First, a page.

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Game all; dealer South


4A K 8 4

!J 10 8

#K 8

2Q 10 9 4

West East

4none 4Q J 9 6 5

!7 6 5 4 3 2 !9

#Q J 10 7 #9 6 5 2

27 5 3 28 6 2


410 7 3 2

!A K Q

#A 4 3

2A K J

There were two traps on this deal from match-play. At the first table, North-South avoided one of them when North raised his partner's opening bid of 2NT directly to 6NT without exploring for a fit, thus avoiding a doomed spade slam. The other one was more subtle. The good news was that South spotted it; the bad news was that he only did so the next day when browsing through the match records.

In practice, declarer won the opening lead of #K in dummy, cashed a top spade, and winced. With only eleven top winners, the only chance of a twelfth trick lay in a possible end-play against East. South started with four rounds of clubs but an untroubled East shed a spade. Then came three top hearts and East let two diamonds go. It was still not good enough, for after cashing his diamond winner, South could not avoid the loss of two spades.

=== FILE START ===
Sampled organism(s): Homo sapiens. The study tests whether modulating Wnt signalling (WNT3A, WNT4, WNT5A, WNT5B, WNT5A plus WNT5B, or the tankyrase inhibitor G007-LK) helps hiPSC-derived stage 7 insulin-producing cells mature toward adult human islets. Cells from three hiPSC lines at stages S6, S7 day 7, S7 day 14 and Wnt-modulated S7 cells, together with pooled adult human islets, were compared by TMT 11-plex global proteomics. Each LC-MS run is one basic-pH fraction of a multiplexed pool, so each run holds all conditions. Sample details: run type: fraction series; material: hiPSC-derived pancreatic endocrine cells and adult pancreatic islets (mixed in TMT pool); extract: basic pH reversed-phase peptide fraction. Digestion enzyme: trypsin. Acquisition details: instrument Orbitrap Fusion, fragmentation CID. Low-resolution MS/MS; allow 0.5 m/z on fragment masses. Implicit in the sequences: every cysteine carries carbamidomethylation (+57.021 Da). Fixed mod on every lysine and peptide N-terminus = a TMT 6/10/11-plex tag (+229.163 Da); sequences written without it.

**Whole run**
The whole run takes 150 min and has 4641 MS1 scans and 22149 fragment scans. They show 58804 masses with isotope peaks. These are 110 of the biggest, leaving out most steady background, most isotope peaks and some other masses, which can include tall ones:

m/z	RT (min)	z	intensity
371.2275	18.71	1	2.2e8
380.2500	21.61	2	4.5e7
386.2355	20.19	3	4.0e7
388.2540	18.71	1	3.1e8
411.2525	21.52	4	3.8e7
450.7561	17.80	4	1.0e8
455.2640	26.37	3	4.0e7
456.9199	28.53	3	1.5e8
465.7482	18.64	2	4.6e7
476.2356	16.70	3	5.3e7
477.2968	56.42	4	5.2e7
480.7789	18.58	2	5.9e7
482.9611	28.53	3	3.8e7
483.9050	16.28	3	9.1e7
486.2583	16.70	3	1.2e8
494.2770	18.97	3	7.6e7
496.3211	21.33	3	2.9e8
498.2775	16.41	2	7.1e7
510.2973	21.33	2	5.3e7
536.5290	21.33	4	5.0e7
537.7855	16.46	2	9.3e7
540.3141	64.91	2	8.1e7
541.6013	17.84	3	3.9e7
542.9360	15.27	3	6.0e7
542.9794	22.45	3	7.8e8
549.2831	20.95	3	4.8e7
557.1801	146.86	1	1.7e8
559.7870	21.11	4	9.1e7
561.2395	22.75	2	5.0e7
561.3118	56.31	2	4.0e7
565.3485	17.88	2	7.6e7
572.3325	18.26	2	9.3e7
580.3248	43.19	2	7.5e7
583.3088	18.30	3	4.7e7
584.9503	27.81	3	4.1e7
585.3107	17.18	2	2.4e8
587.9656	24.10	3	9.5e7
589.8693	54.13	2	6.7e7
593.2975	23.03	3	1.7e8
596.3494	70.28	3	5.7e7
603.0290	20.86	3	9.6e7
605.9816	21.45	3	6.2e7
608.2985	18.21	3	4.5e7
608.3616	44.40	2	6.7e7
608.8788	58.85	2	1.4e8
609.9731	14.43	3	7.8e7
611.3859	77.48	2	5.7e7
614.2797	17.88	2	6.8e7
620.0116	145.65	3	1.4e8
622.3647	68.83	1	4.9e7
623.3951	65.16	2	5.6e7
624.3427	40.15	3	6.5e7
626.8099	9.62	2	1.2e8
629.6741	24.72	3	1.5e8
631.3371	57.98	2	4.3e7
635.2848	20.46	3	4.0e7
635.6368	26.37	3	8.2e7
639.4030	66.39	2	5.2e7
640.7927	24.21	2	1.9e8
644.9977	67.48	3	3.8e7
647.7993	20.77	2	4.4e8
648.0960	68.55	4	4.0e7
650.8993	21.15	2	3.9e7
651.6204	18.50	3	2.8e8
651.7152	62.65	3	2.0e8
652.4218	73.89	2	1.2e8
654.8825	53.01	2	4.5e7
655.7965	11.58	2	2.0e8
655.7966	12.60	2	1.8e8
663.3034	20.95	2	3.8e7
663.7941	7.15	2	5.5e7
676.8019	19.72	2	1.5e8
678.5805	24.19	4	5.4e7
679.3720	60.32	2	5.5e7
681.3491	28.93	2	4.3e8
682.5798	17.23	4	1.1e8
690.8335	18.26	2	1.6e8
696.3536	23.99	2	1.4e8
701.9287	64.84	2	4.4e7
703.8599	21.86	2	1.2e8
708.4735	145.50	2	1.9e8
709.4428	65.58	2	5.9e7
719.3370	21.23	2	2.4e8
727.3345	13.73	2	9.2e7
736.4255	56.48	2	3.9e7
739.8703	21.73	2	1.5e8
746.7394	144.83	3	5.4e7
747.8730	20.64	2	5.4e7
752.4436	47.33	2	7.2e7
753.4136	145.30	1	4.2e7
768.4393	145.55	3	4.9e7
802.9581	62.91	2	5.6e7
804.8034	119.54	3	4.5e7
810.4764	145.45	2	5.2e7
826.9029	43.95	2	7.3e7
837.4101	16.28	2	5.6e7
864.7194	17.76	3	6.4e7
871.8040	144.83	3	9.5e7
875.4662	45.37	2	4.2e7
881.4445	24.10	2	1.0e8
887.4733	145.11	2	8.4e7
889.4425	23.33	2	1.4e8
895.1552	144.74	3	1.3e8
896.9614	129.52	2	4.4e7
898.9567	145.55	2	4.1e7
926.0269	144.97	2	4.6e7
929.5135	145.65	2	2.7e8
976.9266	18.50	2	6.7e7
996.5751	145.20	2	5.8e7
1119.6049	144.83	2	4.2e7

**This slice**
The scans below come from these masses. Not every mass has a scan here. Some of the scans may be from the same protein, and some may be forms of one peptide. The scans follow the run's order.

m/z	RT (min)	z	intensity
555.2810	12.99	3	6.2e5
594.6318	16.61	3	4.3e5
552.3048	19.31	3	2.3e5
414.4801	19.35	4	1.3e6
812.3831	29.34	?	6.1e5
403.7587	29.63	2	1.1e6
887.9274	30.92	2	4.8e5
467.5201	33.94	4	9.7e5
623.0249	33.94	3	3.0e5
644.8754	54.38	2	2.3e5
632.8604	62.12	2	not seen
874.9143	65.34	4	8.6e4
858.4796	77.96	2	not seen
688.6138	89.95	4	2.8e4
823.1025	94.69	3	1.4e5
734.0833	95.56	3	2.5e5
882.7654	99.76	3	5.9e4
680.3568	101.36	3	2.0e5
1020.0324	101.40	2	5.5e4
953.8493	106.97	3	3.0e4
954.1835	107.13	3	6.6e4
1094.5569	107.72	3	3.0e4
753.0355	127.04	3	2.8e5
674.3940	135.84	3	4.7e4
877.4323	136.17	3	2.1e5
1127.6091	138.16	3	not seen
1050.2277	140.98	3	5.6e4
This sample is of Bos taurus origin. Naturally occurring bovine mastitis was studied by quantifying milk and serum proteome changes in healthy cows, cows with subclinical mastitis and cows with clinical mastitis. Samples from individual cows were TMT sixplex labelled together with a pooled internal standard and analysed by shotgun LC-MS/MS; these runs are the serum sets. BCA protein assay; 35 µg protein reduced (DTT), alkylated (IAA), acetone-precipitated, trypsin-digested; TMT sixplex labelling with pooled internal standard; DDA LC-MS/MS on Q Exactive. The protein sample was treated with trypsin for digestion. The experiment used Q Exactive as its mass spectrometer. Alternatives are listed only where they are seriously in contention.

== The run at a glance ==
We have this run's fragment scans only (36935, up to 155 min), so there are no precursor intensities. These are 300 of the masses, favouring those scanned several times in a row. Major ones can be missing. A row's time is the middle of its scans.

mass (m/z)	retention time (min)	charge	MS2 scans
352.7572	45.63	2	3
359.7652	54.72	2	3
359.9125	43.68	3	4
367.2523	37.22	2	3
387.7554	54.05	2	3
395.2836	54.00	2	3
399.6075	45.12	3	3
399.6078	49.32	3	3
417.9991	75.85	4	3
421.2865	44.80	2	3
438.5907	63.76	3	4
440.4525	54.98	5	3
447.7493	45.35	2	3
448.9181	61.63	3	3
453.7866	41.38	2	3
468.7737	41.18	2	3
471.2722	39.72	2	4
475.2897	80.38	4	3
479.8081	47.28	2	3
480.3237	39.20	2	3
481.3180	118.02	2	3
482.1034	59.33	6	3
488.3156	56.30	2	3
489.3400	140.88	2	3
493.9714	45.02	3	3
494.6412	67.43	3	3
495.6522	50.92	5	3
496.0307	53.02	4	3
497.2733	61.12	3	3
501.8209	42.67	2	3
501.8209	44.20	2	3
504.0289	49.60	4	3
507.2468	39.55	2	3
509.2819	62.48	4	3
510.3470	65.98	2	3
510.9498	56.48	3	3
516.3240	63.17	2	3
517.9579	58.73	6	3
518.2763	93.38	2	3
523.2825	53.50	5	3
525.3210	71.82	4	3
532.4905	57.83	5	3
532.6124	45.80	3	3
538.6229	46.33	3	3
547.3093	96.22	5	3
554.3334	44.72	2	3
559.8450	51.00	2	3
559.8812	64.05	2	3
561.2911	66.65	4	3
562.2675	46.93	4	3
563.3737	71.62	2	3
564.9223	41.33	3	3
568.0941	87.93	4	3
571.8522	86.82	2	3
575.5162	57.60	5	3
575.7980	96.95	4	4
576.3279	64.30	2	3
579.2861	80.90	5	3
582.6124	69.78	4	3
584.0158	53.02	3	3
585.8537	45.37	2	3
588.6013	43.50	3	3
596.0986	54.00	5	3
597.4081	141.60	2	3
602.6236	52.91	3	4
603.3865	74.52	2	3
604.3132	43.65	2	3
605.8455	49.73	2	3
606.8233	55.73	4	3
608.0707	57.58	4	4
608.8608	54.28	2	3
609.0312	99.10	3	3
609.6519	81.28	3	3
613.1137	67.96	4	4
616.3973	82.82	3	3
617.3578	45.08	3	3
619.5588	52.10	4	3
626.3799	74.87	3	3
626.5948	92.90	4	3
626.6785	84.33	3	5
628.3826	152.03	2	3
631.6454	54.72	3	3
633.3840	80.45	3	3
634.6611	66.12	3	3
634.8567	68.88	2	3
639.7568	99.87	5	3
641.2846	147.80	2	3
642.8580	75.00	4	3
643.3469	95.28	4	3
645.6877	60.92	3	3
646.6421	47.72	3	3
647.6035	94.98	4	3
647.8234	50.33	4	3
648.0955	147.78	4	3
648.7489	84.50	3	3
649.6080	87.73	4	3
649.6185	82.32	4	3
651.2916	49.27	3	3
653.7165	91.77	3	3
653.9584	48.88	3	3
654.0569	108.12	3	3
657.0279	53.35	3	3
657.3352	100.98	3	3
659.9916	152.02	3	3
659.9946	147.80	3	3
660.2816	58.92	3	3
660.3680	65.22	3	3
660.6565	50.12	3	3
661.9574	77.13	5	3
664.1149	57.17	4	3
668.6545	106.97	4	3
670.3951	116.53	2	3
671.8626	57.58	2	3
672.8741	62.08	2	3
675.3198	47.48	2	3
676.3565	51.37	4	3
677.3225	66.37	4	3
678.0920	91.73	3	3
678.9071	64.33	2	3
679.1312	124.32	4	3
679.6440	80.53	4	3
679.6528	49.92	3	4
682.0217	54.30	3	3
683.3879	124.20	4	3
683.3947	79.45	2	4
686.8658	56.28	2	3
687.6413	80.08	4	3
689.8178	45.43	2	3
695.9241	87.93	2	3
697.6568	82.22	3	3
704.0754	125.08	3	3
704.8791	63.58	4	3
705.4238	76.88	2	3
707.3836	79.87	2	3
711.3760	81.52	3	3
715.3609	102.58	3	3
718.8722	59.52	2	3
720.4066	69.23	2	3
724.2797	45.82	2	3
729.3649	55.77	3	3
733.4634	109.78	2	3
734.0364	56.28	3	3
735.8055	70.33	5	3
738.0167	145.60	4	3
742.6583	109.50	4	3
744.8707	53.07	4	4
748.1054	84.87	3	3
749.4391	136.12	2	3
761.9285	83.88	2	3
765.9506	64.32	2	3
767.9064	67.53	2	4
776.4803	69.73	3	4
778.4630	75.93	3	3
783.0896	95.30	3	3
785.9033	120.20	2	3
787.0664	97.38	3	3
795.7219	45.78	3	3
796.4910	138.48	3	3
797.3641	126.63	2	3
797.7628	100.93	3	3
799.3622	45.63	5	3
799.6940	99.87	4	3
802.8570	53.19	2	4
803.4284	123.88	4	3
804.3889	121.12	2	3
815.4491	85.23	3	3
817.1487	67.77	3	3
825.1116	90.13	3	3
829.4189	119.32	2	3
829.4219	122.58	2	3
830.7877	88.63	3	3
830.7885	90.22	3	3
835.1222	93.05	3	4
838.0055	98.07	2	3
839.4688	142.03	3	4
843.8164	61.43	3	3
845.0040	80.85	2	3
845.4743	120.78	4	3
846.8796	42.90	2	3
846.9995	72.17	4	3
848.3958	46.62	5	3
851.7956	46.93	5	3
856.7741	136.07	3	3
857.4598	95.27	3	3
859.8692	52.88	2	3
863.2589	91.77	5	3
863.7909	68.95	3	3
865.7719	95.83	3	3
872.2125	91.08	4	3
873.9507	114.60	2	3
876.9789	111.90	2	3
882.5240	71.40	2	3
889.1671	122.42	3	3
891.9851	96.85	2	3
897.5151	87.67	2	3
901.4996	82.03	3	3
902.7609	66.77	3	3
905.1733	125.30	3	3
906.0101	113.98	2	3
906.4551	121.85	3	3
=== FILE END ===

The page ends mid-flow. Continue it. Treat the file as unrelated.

"Never mind," South consoled his partner, "they are sure to reach Six Spades in the other room and go two off." He was partly right: they did end in Six Spades, but the declarer played well and also escaped well for one off.

South's belated analysis reached the conclusion that he should have won the opening diamond lead in his own hand! As before, after testing the spades, he follows with four rounds of clubs and three of hearts. But now the second diamond is won on the table, East has been reduced to 4Q,J,9, with no exit cards left, and a low spade from dummy end-plays him to leave declarer with two of the last three tricks.